WASHINGTON —The House on Tuesday failed to override President Donald Trump's veto of the Democratic measure to repeal his emergency declaration on the southern border.
House Democrats failed to overturn Trump's veto in a 248-181 vote, falling short of the two-thirds majority required to overturn a presidential veto. The GOP-controlled Senate would also be unlikely to reach that threshold, with Republican leaders there showing no inclination to bring it up for a vote in any case.
The House vote comes nearly a month after the chamber passed a resolution to reverse the president's border declaration in a 245-182 vote, with 13 Republicans joining Democrats in support of the measure. A few weeks later, the Senate also voted to repeal the emergency declaration in a 59-41 vote in which 12 Republicans joined Democrats to rebuke the president. Many GOP lawmakers who opposed the president's declaration warned that it set a dangerous precedent for future presidents.
Trump ultimately vetoed the measure, the first one he issued during his presidency, rejecting the congressional effort. He called the veto "reckless" and a "vote against reality." "He added that, "As president, the protection of the nation is my highest duty," and reiterated that there is "definitely a national emergency" at the border.
Speaker Nancy Pelosi, D-Calif., said the decision to try to overturn Trump's veto had nothing to do with whether Democrats would be successful in their effort.
"Whether we can succeed with the number of votes is not the point. We are establishing the intent of Congress," she said at an event in New York last week during the congressional recess. "The president has decided to be in defiance of the Constitution, to deface it with his actions."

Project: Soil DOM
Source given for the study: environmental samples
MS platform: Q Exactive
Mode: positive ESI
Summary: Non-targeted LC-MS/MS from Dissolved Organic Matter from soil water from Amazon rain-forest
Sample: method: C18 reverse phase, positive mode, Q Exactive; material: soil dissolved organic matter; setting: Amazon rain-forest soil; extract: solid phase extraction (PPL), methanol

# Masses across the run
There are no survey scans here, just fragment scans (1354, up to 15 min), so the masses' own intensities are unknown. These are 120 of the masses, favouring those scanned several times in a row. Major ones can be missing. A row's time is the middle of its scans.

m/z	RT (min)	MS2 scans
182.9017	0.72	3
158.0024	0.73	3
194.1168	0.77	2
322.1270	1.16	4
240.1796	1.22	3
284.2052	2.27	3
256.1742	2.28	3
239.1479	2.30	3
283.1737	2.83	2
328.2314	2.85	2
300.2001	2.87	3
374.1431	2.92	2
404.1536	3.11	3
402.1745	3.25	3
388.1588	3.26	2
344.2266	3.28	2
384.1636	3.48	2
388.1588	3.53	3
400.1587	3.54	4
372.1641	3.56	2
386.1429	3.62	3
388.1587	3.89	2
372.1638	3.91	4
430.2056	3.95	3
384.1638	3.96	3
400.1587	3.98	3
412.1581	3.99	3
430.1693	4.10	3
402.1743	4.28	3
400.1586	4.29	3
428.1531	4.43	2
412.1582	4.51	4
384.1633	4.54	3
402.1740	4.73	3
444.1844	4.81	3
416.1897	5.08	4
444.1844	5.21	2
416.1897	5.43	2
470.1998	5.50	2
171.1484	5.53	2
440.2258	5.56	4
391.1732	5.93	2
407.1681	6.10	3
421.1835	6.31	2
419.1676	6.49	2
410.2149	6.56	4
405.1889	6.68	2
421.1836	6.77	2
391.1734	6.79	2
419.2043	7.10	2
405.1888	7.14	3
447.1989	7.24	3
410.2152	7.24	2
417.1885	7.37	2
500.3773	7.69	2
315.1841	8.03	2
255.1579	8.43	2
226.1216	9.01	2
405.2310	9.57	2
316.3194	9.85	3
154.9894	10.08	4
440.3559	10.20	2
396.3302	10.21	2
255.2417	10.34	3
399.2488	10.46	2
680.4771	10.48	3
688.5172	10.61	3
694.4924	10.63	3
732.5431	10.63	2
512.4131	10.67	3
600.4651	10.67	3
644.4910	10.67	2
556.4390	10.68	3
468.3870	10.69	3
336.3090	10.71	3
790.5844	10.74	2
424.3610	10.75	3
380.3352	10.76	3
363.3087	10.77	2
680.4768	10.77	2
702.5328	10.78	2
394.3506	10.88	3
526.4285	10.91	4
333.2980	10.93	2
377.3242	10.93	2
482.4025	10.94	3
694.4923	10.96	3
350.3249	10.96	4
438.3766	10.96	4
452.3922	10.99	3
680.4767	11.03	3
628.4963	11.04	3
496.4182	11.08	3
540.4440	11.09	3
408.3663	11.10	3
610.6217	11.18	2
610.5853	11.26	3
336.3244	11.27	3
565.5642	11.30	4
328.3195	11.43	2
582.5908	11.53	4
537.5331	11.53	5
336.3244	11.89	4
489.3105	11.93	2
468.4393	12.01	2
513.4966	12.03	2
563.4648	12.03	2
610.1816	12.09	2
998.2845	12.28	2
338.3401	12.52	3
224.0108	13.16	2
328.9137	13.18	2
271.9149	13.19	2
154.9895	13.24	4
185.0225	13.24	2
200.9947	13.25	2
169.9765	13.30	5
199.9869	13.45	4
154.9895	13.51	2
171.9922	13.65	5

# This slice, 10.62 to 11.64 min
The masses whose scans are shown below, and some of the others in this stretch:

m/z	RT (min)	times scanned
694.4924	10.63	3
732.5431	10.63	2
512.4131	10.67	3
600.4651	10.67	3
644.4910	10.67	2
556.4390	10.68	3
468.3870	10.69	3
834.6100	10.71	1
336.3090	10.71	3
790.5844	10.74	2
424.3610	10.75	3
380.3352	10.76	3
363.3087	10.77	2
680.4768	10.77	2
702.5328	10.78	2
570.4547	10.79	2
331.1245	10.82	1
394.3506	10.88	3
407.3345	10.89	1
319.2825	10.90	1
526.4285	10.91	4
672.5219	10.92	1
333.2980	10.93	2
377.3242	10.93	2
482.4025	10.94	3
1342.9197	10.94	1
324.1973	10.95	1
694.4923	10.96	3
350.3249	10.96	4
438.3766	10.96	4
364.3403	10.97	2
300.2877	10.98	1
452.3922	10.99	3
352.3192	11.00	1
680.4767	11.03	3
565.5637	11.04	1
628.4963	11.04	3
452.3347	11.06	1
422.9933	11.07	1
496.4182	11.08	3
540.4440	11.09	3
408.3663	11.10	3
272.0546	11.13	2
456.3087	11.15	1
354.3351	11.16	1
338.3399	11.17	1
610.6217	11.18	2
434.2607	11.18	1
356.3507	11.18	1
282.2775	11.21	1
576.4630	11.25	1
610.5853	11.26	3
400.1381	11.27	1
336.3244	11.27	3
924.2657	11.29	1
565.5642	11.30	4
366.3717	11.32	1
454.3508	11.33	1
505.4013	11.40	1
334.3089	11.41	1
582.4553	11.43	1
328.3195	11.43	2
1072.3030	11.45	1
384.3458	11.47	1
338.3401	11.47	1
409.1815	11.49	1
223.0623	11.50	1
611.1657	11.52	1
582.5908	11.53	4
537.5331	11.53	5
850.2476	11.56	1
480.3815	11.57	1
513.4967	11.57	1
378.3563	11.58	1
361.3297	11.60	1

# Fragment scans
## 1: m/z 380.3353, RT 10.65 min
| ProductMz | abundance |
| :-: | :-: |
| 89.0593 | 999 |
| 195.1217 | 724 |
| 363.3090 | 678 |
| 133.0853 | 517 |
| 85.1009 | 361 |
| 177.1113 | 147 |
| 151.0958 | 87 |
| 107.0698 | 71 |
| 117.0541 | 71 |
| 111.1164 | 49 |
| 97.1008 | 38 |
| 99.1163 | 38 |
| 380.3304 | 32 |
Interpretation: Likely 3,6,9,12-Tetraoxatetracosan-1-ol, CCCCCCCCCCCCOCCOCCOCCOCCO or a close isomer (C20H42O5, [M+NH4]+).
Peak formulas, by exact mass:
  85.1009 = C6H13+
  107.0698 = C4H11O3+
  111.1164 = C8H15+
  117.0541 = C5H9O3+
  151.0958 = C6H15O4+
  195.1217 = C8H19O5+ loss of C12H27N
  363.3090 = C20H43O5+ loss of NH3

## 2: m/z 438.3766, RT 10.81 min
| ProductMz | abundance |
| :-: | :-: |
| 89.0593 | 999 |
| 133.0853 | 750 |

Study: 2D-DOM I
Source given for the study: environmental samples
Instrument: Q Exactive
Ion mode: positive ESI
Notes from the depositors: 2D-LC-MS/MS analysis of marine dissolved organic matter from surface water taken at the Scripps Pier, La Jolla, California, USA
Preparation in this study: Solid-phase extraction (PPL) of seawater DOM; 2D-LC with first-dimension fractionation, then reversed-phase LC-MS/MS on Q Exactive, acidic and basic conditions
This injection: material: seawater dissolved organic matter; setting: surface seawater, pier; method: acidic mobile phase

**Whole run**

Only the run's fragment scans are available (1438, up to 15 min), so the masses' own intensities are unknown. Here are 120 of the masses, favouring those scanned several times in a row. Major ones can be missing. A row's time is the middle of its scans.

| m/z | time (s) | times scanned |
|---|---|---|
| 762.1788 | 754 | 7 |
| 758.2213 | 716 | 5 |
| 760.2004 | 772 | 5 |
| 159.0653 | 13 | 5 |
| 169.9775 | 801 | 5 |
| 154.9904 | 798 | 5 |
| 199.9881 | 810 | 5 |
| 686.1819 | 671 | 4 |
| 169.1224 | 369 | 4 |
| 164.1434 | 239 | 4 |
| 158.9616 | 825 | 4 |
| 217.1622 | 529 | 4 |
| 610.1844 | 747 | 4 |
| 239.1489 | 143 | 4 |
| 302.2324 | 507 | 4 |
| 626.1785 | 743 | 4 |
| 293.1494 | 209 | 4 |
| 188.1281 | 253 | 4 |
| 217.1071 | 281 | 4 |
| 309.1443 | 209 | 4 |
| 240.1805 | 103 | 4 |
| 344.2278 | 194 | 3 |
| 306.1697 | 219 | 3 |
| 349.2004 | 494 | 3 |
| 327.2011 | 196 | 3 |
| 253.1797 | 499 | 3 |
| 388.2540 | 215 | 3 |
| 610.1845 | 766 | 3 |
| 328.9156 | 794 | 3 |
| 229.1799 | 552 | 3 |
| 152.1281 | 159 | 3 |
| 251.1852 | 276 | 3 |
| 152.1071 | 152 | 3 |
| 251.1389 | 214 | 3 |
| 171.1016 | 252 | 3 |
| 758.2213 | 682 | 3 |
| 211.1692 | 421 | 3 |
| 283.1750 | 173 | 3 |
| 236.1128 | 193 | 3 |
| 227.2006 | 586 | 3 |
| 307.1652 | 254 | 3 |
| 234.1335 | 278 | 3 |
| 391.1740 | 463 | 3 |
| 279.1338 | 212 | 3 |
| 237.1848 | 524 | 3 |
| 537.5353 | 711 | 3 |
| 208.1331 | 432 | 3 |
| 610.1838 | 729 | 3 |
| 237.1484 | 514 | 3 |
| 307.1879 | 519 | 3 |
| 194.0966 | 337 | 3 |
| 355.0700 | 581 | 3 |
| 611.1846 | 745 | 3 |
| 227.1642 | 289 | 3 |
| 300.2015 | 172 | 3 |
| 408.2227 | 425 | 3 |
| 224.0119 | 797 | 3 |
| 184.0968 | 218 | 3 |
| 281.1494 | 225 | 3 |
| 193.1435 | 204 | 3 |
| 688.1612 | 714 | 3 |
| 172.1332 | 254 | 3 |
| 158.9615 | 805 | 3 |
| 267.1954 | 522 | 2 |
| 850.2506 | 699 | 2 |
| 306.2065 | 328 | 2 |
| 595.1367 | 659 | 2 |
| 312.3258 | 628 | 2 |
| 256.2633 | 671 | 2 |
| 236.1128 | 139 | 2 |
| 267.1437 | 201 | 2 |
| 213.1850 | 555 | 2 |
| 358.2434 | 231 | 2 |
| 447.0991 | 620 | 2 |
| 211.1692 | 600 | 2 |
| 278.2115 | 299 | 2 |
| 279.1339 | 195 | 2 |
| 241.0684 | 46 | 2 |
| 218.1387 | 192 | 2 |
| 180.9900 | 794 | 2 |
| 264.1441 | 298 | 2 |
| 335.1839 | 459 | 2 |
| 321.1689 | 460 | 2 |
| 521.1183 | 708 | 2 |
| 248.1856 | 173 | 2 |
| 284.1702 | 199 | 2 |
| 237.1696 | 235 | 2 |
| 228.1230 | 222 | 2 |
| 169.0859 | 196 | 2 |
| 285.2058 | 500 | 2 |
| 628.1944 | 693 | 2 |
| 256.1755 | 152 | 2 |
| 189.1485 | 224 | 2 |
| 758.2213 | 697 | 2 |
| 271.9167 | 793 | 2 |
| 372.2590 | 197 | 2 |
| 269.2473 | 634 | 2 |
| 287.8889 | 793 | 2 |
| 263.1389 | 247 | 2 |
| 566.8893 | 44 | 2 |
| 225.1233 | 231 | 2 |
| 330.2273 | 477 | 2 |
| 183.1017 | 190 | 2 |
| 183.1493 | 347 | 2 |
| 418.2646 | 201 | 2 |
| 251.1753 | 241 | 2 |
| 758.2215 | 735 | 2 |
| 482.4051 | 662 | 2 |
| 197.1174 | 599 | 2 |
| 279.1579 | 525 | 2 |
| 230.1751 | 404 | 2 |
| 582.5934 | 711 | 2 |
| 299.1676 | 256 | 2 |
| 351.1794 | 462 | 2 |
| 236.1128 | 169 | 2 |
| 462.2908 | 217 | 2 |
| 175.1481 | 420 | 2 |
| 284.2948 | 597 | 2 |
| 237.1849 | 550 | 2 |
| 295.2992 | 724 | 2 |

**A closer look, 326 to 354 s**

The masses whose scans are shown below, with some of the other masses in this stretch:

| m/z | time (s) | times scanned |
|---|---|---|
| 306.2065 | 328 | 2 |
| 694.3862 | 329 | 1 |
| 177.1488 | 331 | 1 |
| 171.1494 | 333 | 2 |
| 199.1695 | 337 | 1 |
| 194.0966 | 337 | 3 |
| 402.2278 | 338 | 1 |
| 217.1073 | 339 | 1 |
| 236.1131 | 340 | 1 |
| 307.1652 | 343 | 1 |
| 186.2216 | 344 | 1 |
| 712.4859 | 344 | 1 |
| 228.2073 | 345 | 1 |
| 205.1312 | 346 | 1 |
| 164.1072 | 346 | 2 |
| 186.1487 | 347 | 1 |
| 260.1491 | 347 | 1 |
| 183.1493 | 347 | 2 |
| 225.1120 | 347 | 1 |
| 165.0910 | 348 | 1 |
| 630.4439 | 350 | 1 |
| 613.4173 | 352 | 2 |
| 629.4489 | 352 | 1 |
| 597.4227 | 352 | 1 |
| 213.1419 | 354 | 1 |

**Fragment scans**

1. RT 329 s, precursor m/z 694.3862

Pelosi said that Tuesday's vote could help Democrats' case in the long-term. "Establishing the intent of Congress will help us in the court of law and in the court of public opinion," she said.
Trump, who was actually present at the Capitol at the time of the vote to attend a lunch with Senate Republicans, declared the emergency in February. According to a senior White House official at the time, the move gave his administration access to $8 billion for the border wall, including the $1.375 billion in the funding package that he signed into law last month, $600 million in Treasury forfeiture, $2.5 billion from the drug interdiction program and $3.6 billion in military construction from the Defense Department.
Meanwhile, House Armed Services Committee Chairman Adam Smith, D-Calif., sent a letter to the Defense Department Tuesday denying a request from the administration to transfer $1 billion from 2019 appropriations approved by Congress to "construct additional physical barriers and roads or install lighting in the vicinity of the United States border."